Cortex on Cortex

How Cortex uses catalog customization to increase visibility across projects

For software tools to be “enterprise ready,” they need to be able to mold themselves seamlessly to the shifting needs of an enterprise-scale organization. In this post, I’ll dive into how Cortex did just that, using our own flexible platform to revamp health and visibility tracking on projects.

Darren Schack
April 26, 2024

After decades as a software engineer, I’ve seen firsthand how complexity can grow exponentially with scale. Thankfully, over that time, quite a few tools have come along to help manage some of that complexity. One great example is the Internal Developer Portals (IDPs), which were built to connect an engineering organization’s architecture, processes, documentation, and definitions and alignment to standards of health.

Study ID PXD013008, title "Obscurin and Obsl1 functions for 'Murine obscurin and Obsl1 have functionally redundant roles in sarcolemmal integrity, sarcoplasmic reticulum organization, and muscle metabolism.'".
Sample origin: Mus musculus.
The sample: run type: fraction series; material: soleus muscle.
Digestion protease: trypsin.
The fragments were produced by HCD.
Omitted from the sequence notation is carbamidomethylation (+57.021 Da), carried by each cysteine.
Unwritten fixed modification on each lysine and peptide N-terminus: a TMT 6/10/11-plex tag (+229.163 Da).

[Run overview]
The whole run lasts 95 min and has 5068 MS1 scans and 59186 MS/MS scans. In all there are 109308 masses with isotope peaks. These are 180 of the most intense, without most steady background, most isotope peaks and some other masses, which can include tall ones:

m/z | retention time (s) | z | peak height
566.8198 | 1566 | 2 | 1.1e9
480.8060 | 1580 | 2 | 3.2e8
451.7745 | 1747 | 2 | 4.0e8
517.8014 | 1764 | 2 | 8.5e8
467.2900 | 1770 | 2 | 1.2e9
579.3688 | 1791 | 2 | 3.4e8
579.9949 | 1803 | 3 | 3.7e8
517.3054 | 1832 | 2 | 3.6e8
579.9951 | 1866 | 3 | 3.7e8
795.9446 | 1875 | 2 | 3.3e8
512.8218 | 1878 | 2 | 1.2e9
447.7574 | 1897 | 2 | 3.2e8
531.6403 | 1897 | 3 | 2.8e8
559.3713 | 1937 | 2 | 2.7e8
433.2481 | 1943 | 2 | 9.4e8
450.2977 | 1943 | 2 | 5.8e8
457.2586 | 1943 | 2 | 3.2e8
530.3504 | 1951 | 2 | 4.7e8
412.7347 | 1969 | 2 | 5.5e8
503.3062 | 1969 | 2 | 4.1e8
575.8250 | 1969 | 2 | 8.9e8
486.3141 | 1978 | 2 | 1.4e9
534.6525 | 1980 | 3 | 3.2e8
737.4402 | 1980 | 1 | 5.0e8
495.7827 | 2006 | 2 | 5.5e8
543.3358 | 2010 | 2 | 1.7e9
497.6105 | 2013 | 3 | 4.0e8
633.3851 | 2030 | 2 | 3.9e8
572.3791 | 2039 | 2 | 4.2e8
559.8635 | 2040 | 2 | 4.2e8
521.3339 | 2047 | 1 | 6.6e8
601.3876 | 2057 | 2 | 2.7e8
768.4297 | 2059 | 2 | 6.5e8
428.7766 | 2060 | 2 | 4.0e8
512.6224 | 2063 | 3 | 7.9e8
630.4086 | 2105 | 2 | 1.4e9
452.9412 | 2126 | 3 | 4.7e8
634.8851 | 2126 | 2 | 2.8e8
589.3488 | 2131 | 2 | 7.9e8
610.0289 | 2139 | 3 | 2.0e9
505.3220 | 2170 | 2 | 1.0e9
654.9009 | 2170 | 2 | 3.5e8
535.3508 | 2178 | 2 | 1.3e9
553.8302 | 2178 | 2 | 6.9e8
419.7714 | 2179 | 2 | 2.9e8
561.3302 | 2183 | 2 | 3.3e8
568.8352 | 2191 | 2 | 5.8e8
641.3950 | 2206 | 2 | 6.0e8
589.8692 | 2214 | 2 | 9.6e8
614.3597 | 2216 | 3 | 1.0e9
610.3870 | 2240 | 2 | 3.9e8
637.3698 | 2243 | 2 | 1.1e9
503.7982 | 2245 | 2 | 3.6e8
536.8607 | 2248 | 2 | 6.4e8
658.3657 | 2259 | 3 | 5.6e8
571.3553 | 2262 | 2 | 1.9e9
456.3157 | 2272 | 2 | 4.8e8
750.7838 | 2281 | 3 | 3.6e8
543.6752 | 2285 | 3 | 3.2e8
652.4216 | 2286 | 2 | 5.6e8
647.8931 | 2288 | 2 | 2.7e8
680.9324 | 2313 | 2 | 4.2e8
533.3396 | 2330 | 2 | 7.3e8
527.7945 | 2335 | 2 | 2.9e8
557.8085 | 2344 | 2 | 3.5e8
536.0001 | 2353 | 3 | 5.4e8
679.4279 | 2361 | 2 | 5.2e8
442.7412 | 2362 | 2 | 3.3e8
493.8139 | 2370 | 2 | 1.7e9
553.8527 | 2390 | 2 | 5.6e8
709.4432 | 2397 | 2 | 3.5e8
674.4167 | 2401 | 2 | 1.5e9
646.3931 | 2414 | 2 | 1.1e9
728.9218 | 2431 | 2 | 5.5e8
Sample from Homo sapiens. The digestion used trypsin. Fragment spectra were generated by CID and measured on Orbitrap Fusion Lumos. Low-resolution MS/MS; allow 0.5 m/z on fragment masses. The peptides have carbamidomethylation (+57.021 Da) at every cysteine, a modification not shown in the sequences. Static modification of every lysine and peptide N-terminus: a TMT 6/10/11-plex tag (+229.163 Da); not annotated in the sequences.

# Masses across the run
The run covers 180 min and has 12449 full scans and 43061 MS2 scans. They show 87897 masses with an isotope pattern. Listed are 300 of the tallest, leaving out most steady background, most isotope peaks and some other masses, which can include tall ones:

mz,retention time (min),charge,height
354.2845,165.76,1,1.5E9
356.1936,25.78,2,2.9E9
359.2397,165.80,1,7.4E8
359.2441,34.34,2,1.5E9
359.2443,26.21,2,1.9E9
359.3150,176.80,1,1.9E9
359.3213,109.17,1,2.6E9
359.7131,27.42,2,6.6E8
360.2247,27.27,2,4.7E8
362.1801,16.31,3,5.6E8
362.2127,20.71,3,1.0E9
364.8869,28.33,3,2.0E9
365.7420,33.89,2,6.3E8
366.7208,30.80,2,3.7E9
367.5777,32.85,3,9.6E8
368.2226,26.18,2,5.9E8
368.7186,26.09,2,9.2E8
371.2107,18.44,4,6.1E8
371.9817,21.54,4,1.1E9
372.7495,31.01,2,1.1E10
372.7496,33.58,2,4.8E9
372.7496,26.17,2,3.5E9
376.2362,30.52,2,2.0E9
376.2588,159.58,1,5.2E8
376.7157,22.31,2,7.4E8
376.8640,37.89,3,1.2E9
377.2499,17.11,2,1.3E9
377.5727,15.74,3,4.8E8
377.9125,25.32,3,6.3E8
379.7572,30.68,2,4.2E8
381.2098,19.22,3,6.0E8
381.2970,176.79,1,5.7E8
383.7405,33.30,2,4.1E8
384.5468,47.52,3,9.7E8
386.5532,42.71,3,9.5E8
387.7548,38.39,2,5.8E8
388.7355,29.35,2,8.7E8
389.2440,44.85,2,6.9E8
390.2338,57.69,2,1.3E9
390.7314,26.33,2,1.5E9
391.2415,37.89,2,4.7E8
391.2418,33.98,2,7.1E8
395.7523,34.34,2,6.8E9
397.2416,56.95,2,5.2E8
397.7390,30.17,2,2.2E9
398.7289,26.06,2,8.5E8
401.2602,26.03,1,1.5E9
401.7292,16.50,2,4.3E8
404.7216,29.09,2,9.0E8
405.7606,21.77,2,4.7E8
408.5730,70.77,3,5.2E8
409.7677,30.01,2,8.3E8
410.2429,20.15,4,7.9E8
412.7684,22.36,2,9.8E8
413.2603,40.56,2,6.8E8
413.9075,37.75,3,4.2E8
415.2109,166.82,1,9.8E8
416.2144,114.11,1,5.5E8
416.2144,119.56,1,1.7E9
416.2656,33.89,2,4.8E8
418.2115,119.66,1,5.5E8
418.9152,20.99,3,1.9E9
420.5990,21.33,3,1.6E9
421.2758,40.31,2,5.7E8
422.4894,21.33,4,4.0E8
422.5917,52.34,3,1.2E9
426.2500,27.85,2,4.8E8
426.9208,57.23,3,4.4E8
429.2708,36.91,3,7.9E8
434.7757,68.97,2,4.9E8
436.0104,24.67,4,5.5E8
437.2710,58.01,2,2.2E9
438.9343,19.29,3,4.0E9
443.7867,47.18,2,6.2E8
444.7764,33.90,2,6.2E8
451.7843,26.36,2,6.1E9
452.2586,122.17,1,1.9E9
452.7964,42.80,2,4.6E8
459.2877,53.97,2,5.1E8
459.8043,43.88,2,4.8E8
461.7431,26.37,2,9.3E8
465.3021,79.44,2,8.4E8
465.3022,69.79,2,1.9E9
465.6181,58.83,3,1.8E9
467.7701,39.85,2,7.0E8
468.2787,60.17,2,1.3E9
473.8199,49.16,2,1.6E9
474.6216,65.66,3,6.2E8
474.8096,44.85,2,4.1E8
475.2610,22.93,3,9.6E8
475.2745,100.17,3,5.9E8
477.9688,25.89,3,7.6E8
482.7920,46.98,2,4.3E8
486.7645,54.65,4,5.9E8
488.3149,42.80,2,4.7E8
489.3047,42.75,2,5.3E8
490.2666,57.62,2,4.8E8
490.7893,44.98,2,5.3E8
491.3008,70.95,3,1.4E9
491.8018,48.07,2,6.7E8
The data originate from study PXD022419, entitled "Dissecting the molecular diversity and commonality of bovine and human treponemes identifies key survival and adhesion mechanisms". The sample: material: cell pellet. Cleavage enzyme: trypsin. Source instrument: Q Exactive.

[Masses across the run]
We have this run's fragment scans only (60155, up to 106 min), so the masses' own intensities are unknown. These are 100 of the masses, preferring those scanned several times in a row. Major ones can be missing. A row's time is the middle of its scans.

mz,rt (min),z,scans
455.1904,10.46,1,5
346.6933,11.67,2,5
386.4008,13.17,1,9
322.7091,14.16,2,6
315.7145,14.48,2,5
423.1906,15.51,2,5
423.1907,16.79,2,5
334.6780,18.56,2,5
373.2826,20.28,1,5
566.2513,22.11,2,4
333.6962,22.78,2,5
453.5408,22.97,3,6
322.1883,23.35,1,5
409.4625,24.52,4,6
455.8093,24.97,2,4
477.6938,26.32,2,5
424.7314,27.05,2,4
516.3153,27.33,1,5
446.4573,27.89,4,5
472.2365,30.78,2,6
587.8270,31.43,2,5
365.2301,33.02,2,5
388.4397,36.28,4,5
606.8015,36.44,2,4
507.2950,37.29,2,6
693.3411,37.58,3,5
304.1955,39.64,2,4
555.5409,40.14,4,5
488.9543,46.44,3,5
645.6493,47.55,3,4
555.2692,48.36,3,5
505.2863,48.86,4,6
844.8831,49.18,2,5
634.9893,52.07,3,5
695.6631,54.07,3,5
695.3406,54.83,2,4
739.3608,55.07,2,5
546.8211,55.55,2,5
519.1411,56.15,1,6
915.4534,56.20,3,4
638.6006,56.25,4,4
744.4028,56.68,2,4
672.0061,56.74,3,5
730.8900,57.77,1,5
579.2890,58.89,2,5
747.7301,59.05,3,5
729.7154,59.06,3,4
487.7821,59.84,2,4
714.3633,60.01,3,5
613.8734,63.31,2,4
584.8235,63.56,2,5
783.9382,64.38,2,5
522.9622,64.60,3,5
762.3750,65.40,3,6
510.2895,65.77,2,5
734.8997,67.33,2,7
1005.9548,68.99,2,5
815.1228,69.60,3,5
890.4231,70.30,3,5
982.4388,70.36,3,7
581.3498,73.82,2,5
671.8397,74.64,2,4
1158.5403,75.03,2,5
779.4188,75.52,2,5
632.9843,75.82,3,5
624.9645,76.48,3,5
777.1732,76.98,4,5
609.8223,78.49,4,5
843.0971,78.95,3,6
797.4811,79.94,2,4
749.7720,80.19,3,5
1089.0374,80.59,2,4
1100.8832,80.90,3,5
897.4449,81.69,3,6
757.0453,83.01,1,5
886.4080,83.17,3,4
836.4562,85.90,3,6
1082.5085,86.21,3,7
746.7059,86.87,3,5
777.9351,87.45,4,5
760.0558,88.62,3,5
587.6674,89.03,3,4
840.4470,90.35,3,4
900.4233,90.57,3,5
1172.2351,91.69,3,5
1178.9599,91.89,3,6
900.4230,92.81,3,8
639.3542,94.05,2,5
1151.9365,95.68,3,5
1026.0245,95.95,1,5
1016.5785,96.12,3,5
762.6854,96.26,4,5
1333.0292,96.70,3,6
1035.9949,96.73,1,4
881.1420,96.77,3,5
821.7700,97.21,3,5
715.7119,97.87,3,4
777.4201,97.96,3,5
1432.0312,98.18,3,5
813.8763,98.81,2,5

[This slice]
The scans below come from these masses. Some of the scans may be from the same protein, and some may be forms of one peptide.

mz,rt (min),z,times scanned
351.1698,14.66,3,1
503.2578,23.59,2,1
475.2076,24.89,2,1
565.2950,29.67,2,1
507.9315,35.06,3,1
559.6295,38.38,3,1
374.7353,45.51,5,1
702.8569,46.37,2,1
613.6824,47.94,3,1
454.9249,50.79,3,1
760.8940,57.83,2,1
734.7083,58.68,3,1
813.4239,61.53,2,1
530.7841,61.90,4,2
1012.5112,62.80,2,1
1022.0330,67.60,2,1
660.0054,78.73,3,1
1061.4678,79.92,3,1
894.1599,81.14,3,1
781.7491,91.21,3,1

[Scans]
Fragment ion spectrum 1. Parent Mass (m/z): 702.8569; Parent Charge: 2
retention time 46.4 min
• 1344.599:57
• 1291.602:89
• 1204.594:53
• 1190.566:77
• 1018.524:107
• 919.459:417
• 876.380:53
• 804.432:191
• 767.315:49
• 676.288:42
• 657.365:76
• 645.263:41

IDPs definitely help shore up complexity to drive alignment—but what happens when an organization already has pretty robust processes, and a pretty clear view of what their information architecture should look like? Do they... try and jam their model into the framework of some off-the-shelf IDP, or do they take on the enormous project of building their own from scratch? Neither! If Cortex is in the picture ;) 

In this blog I’ll shed some light on how Cortex’s catalogs can be customized for the workflows that matter most to your business, using our own internal use case of centralizing project management as an example.

The challenge at Cortex